you're not alone. Here are some ideas, based on the 5 Ways
to Wellbeing, you can take to look after and improve your
mental health and wellbeing.
Trying these things could help you feel more positive and
able to get the most out of life during this challenging
1. Connect with other people
Good relationships are important for your mental wellbeing.
" help you to build a sense of belonging and self-worth
" give you an opportunity to share positive experiences
" provide emotional support and allow you to support
are lots of things you could try to help build stronger
and closer relationships:
" if possible, take time each day to be with your family,
for example, try arranging a fixed time to eat dinner together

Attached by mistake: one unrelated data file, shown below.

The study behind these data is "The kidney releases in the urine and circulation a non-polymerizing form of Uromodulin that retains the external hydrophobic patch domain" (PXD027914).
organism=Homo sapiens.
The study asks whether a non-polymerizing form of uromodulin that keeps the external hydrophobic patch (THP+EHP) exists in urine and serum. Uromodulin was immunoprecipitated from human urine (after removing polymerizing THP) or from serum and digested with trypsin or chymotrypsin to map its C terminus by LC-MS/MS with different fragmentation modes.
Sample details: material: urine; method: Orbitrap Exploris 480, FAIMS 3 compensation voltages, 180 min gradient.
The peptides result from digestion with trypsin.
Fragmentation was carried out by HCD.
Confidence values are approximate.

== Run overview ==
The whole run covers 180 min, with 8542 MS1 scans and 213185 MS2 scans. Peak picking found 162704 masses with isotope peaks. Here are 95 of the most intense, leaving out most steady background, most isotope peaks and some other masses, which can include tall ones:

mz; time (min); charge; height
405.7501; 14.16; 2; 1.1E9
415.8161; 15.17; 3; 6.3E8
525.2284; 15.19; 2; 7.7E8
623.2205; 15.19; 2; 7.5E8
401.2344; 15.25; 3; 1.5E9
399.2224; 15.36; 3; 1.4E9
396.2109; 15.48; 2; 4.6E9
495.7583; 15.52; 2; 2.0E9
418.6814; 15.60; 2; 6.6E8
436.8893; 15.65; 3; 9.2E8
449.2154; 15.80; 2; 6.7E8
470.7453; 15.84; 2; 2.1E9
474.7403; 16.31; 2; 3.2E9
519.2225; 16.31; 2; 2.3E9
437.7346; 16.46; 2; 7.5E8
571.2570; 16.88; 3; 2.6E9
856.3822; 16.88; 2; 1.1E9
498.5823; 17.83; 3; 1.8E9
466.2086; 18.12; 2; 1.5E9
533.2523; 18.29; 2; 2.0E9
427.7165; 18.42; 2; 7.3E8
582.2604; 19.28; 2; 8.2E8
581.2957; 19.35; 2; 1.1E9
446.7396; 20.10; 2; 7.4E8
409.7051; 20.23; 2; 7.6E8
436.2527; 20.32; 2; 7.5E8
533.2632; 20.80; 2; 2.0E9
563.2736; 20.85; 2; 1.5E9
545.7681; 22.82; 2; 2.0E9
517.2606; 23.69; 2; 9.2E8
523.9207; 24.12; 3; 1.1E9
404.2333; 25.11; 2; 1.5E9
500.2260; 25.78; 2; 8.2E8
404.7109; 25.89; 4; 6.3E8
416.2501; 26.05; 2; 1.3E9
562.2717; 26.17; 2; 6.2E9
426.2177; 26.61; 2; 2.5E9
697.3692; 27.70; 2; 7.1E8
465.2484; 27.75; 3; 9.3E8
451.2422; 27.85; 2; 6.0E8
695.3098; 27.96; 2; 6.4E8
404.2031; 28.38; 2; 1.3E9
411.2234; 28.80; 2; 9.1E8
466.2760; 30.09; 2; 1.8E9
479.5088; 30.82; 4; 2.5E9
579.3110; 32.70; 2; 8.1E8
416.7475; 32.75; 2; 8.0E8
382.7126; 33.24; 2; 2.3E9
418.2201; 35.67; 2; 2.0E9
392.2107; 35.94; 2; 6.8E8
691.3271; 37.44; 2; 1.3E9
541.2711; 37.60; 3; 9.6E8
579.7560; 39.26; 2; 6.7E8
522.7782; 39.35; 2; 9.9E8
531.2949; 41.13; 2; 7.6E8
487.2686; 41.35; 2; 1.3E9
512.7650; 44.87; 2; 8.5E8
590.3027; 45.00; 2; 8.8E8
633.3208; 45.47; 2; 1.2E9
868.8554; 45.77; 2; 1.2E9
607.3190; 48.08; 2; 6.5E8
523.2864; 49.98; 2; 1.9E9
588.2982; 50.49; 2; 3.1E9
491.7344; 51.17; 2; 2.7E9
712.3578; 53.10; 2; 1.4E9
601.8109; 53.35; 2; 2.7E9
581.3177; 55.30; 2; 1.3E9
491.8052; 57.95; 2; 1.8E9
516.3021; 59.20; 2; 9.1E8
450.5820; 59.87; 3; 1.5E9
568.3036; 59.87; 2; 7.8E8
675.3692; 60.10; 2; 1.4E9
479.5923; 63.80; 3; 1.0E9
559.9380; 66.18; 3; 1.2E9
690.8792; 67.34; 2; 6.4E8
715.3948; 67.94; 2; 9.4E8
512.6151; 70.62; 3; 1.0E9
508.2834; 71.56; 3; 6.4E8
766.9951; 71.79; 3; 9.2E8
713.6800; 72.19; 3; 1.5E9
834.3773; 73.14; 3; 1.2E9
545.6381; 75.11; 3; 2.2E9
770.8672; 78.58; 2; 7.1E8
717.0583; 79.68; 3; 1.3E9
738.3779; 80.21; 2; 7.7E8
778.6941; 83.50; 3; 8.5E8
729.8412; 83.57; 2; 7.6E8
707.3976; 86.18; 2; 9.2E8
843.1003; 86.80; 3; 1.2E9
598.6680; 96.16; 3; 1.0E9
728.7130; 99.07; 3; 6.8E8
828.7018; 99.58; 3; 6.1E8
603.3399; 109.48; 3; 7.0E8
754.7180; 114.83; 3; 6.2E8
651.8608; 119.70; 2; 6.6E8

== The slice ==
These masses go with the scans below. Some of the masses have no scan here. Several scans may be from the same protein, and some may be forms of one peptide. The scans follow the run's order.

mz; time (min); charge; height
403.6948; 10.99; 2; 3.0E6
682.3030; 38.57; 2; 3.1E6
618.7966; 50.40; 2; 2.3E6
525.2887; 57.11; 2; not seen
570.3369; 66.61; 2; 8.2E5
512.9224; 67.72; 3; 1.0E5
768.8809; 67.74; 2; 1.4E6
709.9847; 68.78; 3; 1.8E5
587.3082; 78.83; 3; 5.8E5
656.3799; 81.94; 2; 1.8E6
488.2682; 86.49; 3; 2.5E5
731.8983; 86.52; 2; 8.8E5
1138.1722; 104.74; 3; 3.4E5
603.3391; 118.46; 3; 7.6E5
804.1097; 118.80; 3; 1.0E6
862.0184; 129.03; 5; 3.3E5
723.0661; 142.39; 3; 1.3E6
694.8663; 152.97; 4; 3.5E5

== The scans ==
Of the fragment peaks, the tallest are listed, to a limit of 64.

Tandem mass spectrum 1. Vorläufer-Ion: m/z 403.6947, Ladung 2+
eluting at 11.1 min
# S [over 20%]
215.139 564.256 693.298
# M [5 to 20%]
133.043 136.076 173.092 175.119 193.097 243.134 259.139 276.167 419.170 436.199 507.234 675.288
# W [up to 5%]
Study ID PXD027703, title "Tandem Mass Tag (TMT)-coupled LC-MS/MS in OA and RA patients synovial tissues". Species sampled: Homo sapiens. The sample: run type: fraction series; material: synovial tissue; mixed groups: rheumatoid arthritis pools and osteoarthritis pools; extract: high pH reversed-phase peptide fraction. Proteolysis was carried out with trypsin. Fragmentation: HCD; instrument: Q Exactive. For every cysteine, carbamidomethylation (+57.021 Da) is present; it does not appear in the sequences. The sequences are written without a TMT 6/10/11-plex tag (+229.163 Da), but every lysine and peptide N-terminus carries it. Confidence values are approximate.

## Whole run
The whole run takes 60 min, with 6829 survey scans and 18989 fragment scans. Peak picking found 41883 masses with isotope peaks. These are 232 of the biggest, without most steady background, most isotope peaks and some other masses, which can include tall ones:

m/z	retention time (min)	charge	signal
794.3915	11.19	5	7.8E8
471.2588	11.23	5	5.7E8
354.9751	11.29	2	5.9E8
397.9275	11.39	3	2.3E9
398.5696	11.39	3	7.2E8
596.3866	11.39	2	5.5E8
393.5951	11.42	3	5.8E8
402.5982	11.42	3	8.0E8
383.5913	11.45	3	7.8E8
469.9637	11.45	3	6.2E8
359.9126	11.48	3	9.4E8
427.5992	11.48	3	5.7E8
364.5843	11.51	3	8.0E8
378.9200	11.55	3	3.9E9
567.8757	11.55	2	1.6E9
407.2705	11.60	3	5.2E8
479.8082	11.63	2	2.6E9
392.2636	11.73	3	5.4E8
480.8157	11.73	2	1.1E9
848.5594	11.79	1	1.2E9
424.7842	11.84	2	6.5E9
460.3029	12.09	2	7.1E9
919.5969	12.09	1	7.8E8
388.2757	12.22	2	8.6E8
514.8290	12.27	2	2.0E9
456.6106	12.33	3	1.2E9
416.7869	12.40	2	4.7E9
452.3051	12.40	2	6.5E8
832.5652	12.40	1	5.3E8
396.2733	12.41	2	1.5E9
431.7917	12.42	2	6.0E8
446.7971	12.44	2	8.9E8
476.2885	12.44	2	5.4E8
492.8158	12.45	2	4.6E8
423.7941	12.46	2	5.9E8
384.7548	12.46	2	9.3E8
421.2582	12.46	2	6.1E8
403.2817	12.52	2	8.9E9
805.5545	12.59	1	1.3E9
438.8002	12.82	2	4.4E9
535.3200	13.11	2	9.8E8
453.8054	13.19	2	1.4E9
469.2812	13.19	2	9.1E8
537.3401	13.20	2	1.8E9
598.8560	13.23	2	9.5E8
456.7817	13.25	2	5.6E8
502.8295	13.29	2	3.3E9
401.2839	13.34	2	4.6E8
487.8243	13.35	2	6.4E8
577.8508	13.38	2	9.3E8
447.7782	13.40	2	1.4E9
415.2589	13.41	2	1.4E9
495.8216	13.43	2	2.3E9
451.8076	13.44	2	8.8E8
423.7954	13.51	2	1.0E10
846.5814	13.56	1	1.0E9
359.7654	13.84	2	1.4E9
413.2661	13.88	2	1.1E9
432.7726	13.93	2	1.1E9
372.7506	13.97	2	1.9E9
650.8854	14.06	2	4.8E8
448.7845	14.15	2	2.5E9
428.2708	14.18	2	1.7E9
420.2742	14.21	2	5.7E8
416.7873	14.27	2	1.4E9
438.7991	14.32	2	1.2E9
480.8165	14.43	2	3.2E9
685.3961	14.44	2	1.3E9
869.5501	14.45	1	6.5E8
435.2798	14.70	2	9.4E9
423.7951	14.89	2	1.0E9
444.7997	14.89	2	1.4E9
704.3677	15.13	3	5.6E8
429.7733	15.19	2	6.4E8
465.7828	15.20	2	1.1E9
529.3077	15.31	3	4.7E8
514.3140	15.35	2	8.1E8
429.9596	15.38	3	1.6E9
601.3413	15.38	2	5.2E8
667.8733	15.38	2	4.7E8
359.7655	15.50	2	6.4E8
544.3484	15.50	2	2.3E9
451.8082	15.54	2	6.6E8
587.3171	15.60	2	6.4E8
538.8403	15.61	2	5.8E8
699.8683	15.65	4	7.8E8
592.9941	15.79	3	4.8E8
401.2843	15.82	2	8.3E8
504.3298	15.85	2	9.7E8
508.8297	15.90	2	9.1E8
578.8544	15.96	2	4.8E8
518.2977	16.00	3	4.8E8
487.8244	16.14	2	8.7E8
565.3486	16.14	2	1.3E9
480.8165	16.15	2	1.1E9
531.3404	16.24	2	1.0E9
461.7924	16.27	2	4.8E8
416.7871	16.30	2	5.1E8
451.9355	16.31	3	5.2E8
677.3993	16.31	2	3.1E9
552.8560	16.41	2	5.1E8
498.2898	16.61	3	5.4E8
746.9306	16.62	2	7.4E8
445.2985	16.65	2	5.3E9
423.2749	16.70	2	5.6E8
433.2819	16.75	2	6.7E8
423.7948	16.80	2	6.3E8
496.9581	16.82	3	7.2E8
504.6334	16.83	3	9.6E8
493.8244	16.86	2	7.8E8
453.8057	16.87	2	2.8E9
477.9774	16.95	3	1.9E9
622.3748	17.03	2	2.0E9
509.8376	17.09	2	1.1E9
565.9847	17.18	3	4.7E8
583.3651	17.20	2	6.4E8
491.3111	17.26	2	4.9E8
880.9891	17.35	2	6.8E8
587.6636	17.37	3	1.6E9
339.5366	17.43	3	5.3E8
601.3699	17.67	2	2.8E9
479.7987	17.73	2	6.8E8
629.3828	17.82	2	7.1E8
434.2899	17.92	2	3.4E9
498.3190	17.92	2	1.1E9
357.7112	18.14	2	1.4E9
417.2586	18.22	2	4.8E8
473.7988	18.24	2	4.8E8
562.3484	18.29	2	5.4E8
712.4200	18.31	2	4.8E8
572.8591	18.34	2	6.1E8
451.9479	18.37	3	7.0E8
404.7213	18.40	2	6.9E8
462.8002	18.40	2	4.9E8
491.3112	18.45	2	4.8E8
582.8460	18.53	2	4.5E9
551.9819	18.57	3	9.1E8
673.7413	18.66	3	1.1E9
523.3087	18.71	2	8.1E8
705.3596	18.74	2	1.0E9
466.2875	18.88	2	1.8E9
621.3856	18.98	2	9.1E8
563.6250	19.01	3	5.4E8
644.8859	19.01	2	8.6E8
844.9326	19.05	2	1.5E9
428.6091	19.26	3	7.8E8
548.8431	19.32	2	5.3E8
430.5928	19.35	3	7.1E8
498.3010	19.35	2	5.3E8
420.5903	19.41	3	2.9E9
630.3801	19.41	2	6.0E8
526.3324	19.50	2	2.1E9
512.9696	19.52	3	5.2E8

" try switching off the TV to talk or play a game with
your children, friends or family
" make the most of technology to stay in touch with
friends and family. Video-chat apps like Skype and FaceTime
are useful, especially if you live far apart
" search and download online community apps on the
NHS apps library
" do not rely on technology or social media alone to
build relationships. It's easy to get into the habit of
only ever texting, messaging or emailing people
Being active is not only great for your physical health
and fitness. Evidence also shows it can also improve your
mental wellbeing by:
" raising your self-esteem
" helping you to set goals or challenges and achieve
" causing chemical changes in your brain which can
help to positively change your mood
out more about getting active
" find free activities to help you get fit
" if you have a disability or long-term health condition,
find out about getting active with a disability
" start running with our couch to 5k podcasts
" find out about getting started with exercise
" do not feel that you have to spend hours in a gym.
It's best to find activities you enjoy and make them a part
of your life
Research shows that learning new skills can also improve
your mental wellbeing by: